Read on for the shortcuts...
Most recent update: Added shortcut send the current window "back"
Updated Nov 05, 2008
The following is a work in progress. My hopes are to package all of this up in a Visual Studio add-in, but that will be dependent on whatever time I have available, of course.
As I've mentioned before, I'm going thru a lot of code analysis warnings and something came up that a regex find/replace would fix fairly easily. That, of course, got me thinking about how code analysis needs to have built-in refactoring capabilities. Whether or not you realize it, Visual Studio's find/replace regex is non-standard. As annoying as it is, at least I'm able to do most of what I need by going thru the online help. I'm glad I did because I now know how to do a few things I didn't think were possible, like replacement substitutions. With that in mind, here are a few of the ones I've been using to automate code analysis fixes. Before I get to that, tho, let me say that I'm no regex expert, so some of these might need further perfection. If anyone has any comments, corrections, or suggestions, I'd love to hear them!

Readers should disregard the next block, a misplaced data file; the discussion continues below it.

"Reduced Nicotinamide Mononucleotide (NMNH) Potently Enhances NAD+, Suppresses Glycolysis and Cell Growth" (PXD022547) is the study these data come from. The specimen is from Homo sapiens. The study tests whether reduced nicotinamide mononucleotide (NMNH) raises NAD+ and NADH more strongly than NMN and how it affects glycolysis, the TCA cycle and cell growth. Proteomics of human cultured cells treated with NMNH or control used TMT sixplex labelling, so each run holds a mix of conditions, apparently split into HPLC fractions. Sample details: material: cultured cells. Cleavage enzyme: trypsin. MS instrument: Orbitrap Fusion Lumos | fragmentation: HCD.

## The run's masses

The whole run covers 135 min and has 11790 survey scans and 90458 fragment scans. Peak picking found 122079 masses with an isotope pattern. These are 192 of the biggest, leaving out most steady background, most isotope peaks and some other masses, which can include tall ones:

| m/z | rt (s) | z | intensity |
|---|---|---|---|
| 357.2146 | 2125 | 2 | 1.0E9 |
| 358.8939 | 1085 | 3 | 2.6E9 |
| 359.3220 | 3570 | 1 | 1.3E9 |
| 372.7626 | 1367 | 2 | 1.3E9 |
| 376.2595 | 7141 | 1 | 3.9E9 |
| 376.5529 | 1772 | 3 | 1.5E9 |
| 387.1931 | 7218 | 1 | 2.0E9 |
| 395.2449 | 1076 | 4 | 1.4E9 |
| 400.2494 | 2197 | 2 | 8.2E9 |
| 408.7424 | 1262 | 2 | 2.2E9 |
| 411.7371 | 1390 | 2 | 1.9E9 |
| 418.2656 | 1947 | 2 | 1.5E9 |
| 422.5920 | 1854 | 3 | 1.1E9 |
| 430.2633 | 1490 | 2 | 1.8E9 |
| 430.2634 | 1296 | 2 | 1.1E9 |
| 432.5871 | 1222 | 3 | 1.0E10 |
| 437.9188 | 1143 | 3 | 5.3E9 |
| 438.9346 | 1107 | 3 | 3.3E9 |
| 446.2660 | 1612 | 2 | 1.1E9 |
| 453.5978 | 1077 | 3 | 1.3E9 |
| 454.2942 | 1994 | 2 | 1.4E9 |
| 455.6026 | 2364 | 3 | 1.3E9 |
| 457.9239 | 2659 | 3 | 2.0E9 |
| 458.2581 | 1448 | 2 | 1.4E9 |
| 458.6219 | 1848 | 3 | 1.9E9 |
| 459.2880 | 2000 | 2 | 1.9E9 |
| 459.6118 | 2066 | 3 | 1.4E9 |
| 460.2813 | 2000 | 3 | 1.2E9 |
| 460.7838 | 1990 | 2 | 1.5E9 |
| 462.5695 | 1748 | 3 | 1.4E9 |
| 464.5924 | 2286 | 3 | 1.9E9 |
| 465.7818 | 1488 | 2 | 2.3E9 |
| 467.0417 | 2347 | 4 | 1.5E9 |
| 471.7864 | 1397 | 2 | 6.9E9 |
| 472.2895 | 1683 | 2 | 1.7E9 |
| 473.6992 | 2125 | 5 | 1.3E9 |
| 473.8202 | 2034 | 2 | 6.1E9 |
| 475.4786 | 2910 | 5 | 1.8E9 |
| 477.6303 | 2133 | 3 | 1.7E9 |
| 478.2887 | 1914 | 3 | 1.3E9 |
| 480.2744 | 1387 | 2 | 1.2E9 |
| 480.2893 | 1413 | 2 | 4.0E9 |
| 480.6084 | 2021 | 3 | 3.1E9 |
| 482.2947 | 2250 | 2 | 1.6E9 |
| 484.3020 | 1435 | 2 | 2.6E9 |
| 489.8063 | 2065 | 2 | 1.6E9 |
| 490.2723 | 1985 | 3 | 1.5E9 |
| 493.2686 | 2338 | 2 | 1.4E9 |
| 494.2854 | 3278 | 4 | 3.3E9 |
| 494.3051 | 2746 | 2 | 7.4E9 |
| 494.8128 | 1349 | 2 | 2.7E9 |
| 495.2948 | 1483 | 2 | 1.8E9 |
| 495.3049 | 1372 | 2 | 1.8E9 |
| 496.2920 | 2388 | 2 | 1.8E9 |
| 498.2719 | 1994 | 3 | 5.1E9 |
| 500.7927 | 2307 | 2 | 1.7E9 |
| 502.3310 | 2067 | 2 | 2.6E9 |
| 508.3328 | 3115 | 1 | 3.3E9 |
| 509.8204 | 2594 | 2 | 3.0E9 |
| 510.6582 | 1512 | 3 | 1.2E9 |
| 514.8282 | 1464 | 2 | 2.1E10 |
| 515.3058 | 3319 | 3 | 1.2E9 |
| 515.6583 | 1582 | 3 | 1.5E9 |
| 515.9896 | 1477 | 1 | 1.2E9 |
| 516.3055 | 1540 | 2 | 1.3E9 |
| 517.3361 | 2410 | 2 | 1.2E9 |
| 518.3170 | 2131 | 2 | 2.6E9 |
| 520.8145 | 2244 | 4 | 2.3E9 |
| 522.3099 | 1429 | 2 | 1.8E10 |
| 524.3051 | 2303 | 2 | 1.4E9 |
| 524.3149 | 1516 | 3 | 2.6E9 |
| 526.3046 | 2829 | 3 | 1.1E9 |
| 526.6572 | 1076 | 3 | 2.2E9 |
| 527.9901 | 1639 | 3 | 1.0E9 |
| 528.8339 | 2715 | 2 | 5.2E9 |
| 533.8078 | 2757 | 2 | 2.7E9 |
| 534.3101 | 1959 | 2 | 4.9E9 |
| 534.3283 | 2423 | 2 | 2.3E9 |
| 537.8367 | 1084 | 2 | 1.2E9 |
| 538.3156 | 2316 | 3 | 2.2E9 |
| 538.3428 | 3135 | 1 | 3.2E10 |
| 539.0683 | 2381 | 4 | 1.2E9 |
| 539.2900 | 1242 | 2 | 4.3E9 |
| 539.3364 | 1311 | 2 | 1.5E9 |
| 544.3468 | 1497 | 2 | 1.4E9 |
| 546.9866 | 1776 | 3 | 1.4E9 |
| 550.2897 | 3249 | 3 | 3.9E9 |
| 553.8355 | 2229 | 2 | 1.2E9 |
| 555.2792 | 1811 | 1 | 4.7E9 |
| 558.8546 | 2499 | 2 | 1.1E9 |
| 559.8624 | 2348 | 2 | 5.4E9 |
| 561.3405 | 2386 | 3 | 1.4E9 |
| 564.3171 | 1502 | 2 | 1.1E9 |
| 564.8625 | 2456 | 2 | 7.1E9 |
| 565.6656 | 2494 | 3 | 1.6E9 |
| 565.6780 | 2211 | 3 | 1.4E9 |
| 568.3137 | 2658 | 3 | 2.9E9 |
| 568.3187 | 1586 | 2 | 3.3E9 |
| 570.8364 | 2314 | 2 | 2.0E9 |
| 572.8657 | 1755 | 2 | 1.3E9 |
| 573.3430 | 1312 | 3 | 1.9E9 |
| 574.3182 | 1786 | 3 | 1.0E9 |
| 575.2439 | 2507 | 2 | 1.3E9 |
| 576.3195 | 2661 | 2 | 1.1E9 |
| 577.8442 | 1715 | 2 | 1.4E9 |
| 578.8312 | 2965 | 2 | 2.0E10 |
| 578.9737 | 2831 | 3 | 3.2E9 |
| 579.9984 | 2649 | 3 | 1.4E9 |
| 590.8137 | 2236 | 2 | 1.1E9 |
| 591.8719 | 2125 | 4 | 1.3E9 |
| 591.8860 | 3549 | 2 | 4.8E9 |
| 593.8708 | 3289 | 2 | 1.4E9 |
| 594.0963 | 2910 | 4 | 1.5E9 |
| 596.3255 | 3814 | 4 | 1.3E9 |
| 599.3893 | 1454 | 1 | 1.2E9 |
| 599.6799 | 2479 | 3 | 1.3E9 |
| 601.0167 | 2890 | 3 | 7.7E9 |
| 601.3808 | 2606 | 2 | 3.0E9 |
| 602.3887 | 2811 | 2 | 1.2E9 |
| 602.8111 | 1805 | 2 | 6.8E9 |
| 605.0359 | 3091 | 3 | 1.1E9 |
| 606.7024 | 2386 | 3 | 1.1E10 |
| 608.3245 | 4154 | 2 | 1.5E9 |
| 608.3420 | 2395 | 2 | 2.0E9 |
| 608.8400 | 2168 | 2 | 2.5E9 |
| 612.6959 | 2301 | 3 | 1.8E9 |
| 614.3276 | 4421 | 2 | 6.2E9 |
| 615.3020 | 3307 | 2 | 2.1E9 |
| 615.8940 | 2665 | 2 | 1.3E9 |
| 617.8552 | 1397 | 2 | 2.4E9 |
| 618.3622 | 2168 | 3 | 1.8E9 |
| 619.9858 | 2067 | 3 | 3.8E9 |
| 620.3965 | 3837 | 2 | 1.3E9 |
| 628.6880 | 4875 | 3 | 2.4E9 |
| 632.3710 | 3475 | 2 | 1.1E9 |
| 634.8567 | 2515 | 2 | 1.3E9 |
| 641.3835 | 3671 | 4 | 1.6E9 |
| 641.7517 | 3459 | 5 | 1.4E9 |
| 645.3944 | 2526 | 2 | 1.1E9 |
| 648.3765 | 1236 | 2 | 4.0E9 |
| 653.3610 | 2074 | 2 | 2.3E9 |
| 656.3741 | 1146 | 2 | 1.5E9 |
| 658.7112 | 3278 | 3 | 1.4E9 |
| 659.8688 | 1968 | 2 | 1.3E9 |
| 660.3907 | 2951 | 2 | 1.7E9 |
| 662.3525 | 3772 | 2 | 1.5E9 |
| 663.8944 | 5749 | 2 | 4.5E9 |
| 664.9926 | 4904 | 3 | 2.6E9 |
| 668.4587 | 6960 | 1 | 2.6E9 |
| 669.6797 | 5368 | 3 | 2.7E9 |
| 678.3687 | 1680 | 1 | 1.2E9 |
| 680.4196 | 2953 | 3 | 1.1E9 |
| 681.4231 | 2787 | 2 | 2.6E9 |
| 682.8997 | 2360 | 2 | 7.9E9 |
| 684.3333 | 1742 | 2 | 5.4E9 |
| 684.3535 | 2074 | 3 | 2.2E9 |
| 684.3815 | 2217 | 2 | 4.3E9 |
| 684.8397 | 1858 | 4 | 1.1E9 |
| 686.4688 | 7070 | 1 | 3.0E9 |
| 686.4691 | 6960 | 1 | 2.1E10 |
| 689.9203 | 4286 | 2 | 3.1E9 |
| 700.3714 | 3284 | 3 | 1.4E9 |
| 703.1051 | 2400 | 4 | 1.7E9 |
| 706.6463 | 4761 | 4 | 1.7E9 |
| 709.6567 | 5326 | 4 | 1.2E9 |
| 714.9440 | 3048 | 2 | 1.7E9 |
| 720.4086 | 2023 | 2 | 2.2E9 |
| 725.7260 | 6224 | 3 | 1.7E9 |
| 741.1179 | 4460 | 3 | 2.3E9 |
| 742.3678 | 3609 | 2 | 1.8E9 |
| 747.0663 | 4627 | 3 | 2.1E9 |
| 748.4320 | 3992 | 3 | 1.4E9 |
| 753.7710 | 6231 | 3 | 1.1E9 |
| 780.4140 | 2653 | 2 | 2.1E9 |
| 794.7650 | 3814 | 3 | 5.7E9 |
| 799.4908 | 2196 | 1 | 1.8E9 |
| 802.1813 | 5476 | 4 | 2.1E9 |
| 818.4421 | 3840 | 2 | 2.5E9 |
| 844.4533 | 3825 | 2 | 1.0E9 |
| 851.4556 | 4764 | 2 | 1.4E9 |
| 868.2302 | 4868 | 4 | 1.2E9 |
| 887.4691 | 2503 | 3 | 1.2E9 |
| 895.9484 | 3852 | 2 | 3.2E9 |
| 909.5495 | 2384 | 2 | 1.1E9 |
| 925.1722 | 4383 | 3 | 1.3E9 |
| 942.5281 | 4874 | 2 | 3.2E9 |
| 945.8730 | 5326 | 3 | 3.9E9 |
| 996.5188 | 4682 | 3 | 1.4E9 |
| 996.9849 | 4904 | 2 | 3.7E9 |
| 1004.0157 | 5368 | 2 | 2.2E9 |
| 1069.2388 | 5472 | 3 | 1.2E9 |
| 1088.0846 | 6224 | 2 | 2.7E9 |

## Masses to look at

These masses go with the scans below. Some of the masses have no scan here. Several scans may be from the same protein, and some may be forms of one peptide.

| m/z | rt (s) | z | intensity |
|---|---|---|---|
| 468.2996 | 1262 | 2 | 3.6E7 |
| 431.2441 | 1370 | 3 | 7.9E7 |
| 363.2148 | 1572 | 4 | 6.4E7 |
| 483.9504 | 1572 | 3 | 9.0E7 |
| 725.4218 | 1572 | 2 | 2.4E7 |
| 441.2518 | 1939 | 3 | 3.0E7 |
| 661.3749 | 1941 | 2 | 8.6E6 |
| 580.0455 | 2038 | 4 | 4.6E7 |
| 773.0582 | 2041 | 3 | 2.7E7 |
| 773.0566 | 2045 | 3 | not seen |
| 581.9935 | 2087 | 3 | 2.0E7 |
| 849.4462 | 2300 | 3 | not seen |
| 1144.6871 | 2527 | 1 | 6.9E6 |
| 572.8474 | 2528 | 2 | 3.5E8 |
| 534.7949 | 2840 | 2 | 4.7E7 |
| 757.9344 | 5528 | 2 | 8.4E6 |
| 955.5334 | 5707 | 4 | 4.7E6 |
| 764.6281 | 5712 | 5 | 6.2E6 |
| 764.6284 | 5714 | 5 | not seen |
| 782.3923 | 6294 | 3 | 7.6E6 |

Proceed for the regex goodness...
Here is a list of my favorite tools and utilities. I will be continually updating this list with new versions and hopefully new tools. Let me know what you think about these or any other tools you like. I'm mainly keeping it as a reference point for myself when I use new computers, but hope that others can take advantage of it as well. Click thru for the list...
The "top 10 software" list on the right is compliments of Wakoopa, which tracks what software I use on most of my computers. Pretty nifty.
Most recent update: Various version updates.
Updated Nov 6, 2008
As I mentioned before, it was hard to find information on how to setup an ASP.NET HTTP handler when I first started out. Of course, after time, I've found a wealth of articles, posts, and comments from others on these and other related topics. As my second post in the HTTP module/handler saga, I hope to give you an in-depth discussion on the topic of handlers to include pros, cons, and a sample implementation that you can extend.